In this slim volume, June G. Paul elaborates on the story of Jesus' birth, detailing how Mary and Joseph react to angel appearances, how they tell an innkeeper of the news, and how the shepherds in nearby fields react to an angelic voice. The back cover copy states her intention to share "the stability of faith residing in the characters of Mary, Joseph, and the Innkeeper."
Readers cannot doubt Paul's sincerity as she adds imagination and flair to the basic biblical account, relating touching details such as: "Once the contraction loosened its grip on her, Mary loosened her grip on Joseph's hand." Her settings and conversations weave historical explanations into the story, such as why many shepherds-as opposed to only a few-were watching their flocks the night Jesus was born. "It was rare for shepherds to be able to catch the thieves single handedly, so the owners learned that having multiple shepherds for their flocks was in their best interest."
Paul’s (Praying Our Way Through Stress, 2013) latest is a brief work of religious historical fiction, similar to those of such best-selling Christian authors as Francine Rivers and Janette Oke. This work centers on the birth of Jesus and uses the tools of fiction to expand and elaborate upon the standard story in the Gospels of Luke and Matthew. The familiar elements are all here: The young woman Mary of Nazareth, betrothed to Joseph the carpenter, tells him that she’s been visited by an angel of God and is going to have a child who will be the savior of the world. Joseph is at first incredulous and outraged. “An angel?” he asks her angrily, adding, “Mary, you are just a girl”—one of Paul’s many lines that ring absolutely true. Joseph assumes that Mary has been with another man, voluntarily or not. Mary, and a visit from an angel in a dream, eventually convinces him of the truth, but when the two marry and journey to Bethlehem, they’re faced with the challenge of convincing someone else: namely, the keeper of a crowded inn. The gruff innkeeper and his tough, no-nonsense wife are the most enjoyable creations in Paul’s short tale—two everyday people who must decide how to cope with an unbelievable story. Joseph’s transparent sincerity wins over the innkeeper, who must then convince his wife that young Mary isn’t simply an adulteress. This argument between man and wife is the novella’s highlight, rich with simple, convincing human details. For example, the innkeeper asks his wife at one point, “Are you going to stand there staring out the window with your mind closed or are you coming back to the table to listen more?” She replies, “You need me back at the table in order to talk? I’ll come back to the table then!” The result is a charming work of fiction that will please even the crustiest agnostic.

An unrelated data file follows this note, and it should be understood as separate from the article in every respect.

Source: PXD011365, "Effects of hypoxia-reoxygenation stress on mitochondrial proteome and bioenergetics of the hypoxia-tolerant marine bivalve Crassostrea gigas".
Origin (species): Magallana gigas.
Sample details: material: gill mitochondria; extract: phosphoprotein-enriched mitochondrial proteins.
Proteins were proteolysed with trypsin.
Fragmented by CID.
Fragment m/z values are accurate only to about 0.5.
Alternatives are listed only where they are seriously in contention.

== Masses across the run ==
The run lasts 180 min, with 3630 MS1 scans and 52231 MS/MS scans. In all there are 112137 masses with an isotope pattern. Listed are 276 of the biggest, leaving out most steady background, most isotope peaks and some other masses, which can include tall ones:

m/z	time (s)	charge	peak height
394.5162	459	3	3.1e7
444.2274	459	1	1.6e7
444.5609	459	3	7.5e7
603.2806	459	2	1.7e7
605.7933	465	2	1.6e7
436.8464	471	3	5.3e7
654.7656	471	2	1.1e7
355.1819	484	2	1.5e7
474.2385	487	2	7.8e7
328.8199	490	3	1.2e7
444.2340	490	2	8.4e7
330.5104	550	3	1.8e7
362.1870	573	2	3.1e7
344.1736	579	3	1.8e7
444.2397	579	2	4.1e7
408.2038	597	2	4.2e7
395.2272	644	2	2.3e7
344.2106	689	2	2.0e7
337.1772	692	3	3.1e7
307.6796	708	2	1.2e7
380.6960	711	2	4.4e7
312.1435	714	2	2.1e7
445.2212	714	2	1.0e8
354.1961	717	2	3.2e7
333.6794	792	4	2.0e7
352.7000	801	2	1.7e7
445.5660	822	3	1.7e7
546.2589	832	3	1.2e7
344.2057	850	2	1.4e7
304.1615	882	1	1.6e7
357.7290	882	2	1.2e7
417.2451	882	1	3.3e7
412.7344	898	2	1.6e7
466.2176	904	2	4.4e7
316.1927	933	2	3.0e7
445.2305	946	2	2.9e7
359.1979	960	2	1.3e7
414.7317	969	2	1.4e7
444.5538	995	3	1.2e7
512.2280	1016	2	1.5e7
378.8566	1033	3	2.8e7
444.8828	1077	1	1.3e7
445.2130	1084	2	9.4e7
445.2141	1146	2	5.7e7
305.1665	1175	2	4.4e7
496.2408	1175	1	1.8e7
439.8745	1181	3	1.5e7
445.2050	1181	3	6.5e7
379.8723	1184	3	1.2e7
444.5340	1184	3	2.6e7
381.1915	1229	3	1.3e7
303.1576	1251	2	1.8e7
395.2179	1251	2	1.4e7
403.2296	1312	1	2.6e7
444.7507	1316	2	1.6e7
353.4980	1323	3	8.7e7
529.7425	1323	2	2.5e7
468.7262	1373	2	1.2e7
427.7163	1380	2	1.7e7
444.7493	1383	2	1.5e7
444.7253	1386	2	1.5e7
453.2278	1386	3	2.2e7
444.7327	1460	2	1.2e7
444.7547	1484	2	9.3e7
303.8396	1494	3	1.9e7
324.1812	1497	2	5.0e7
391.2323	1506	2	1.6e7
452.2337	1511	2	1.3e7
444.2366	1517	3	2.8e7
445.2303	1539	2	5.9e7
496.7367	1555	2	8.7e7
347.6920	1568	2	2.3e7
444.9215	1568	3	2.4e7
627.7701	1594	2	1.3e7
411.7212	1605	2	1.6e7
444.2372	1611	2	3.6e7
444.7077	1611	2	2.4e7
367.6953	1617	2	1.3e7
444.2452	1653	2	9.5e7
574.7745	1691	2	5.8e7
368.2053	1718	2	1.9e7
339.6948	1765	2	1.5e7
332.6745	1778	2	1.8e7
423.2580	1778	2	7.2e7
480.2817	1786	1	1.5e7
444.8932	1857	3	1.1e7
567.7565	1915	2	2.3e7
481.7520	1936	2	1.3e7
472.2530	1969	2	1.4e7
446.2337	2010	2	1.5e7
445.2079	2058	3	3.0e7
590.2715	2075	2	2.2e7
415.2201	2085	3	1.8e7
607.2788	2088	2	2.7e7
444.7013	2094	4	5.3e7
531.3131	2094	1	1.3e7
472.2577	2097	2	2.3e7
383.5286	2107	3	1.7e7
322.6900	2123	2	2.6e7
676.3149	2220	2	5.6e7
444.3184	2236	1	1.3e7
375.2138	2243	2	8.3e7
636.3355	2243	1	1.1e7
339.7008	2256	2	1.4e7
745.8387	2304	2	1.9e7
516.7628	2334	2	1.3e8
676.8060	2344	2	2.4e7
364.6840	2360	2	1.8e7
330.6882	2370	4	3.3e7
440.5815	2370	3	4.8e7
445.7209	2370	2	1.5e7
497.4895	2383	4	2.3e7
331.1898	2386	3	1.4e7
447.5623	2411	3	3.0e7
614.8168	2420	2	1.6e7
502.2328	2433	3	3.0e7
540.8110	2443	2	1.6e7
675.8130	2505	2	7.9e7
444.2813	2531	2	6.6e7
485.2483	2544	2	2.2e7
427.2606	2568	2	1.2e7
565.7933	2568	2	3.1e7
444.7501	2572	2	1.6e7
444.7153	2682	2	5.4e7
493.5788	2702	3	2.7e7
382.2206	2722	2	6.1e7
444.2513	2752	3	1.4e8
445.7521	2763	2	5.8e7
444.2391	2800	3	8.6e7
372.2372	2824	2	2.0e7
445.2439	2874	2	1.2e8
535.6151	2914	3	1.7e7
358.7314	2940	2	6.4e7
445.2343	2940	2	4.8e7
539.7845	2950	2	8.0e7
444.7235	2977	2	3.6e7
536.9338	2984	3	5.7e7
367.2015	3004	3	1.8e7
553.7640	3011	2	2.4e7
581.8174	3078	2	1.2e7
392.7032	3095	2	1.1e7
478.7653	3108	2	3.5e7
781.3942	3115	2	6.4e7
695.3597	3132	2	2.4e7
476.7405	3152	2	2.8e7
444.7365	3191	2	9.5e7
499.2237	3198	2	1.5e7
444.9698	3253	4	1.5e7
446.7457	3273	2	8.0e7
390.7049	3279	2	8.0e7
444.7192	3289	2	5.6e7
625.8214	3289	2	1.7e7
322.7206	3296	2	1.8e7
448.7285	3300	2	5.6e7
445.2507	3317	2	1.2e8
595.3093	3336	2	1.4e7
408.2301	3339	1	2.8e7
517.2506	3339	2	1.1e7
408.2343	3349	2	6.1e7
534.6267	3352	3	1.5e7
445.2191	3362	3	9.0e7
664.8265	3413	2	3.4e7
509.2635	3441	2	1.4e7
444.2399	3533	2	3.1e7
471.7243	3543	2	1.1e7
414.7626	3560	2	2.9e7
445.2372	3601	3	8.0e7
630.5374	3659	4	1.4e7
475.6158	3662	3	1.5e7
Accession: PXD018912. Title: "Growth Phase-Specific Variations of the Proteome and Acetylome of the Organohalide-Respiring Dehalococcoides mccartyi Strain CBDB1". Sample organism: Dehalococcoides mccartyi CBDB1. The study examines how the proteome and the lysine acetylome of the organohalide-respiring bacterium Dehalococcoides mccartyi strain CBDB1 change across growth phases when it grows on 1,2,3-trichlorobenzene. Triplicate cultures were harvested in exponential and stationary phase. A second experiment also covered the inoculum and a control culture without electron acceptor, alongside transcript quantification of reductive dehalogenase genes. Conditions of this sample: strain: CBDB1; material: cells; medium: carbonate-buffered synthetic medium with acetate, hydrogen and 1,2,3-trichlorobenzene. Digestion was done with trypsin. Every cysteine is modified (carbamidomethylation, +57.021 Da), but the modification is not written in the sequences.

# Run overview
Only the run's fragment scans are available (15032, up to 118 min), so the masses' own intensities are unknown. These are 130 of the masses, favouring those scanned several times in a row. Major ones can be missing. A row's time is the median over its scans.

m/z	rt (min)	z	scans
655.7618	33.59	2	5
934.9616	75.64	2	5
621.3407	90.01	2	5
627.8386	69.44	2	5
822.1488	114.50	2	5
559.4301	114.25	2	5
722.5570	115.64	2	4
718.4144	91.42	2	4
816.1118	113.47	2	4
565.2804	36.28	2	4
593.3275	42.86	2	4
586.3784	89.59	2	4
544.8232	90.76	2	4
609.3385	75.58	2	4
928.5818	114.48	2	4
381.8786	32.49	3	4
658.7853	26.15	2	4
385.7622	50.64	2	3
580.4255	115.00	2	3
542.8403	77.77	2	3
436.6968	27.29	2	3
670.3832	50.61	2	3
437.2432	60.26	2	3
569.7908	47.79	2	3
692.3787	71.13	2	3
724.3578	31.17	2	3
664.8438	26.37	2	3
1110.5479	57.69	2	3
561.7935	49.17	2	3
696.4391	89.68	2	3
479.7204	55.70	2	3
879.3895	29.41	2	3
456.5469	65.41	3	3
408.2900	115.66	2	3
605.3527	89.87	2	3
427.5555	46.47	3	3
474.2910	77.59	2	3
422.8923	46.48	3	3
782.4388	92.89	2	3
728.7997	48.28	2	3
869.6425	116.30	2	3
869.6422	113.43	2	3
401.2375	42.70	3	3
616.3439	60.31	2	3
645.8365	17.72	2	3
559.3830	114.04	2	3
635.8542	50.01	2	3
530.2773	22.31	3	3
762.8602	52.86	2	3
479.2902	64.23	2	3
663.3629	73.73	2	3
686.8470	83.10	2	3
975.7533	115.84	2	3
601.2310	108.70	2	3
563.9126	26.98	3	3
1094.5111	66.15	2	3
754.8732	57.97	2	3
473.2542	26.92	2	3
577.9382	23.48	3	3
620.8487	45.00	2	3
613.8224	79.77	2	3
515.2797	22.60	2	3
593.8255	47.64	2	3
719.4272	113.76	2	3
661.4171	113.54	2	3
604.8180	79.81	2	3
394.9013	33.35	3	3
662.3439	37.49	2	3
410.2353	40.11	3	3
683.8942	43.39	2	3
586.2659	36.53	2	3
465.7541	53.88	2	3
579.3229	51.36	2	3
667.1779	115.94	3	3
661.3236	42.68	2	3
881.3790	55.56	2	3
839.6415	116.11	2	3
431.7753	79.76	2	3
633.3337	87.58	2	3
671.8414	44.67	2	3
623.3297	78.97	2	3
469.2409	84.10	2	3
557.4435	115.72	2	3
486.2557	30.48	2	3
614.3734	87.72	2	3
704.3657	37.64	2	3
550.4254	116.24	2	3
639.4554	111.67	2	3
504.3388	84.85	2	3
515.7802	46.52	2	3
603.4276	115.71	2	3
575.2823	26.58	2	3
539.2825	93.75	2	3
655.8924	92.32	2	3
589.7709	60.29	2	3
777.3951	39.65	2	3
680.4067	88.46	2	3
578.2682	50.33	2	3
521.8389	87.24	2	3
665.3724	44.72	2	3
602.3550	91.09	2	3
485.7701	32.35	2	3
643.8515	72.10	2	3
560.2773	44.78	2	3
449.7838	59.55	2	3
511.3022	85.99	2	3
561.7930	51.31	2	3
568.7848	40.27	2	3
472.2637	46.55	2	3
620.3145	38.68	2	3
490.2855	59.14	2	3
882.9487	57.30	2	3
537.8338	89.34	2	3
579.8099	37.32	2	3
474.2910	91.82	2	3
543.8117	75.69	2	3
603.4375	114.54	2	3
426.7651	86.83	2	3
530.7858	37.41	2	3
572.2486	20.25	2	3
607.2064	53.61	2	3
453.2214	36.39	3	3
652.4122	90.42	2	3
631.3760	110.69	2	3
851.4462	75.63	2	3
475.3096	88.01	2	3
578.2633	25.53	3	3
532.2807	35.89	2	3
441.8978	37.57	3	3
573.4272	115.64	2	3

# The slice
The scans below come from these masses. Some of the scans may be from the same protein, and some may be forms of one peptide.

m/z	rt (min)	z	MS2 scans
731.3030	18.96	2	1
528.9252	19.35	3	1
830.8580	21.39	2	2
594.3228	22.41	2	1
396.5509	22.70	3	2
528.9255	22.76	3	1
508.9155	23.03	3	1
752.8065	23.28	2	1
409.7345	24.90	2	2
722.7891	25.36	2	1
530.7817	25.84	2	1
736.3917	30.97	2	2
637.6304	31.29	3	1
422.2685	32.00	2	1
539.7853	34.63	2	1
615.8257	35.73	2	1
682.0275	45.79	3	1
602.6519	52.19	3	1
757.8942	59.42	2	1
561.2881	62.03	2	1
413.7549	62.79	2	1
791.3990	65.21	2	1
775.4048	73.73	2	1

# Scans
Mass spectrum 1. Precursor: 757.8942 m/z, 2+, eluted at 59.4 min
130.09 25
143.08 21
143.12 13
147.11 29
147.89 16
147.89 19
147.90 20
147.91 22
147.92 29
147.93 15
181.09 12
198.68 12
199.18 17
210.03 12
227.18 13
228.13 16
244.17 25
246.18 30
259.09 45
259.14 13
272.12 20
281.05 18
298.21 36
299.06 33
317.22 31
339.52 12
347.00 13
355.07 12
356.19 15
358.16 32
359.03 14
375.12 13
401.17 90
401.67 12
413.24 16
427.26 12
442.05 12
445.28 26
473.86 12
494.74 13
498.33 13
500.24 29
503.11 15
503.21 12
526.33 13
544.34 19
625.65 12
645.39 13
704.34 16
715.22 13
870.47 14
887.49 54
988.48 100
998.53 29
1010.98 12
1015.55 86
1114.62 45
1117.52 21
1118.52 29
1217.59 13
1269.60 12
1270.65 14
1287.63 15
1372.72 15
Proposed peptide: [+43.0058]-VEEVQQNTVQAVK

A retelling of the New Testament narrative of Jesus’ birth brought winningly to life by well-chosen details.
Paul’s insights into the parents of Jesus recreate them as real people overcoming the trials of human existence.
Writing historical fiction is challenging, especially when it involves religious history, but June G. Paul, in her meditative essay on the nativity of Jesus, A Stable Birth, has done so admirably.
The synoptic gospels describe the barest of outlines for the birth of Jesus, and Paul takes her cues from the gospel narratives. Her first concern centers on natural delivery: the pain, the aches, and the dangers of childbirth. Her observations are acute and engaging. Next, she concentrates on developing the character of the innkeeper who owns the stable where Jesus is born. She imagines the innkeeper and his wife as good and concerned people and portrays them as solicitous for the well-being of Mary and Joseph. Their good-heartedness extends to inviting the young couple into their home for meals. The descriptions of their kindness are endearing.
Paul develops a plot by speculating that mysterious people are searching for Mary, who is believed to be adulterous. This rumor puts Mary in grave danger, as the cultural norms of Jewish society at the time dictated that adulterous women be stoned to death for their transgressions. The innkeeper’s curiosity about Mary leads to an intimate conversation with Joseph, who confides his anxiety for his wife. Paul reminds us that both Mary and Joseph’s families probably disowned and isolated them based on the rumors alone. Joseph is rightly portrayed as alienated and fearful of the unknown assailants plotting to harm Mary.
Christian readers may find Paul’s fictional backstory inspirational for the awareness it raises about the humanity not only of Mary and Joseph but of Jesus himself.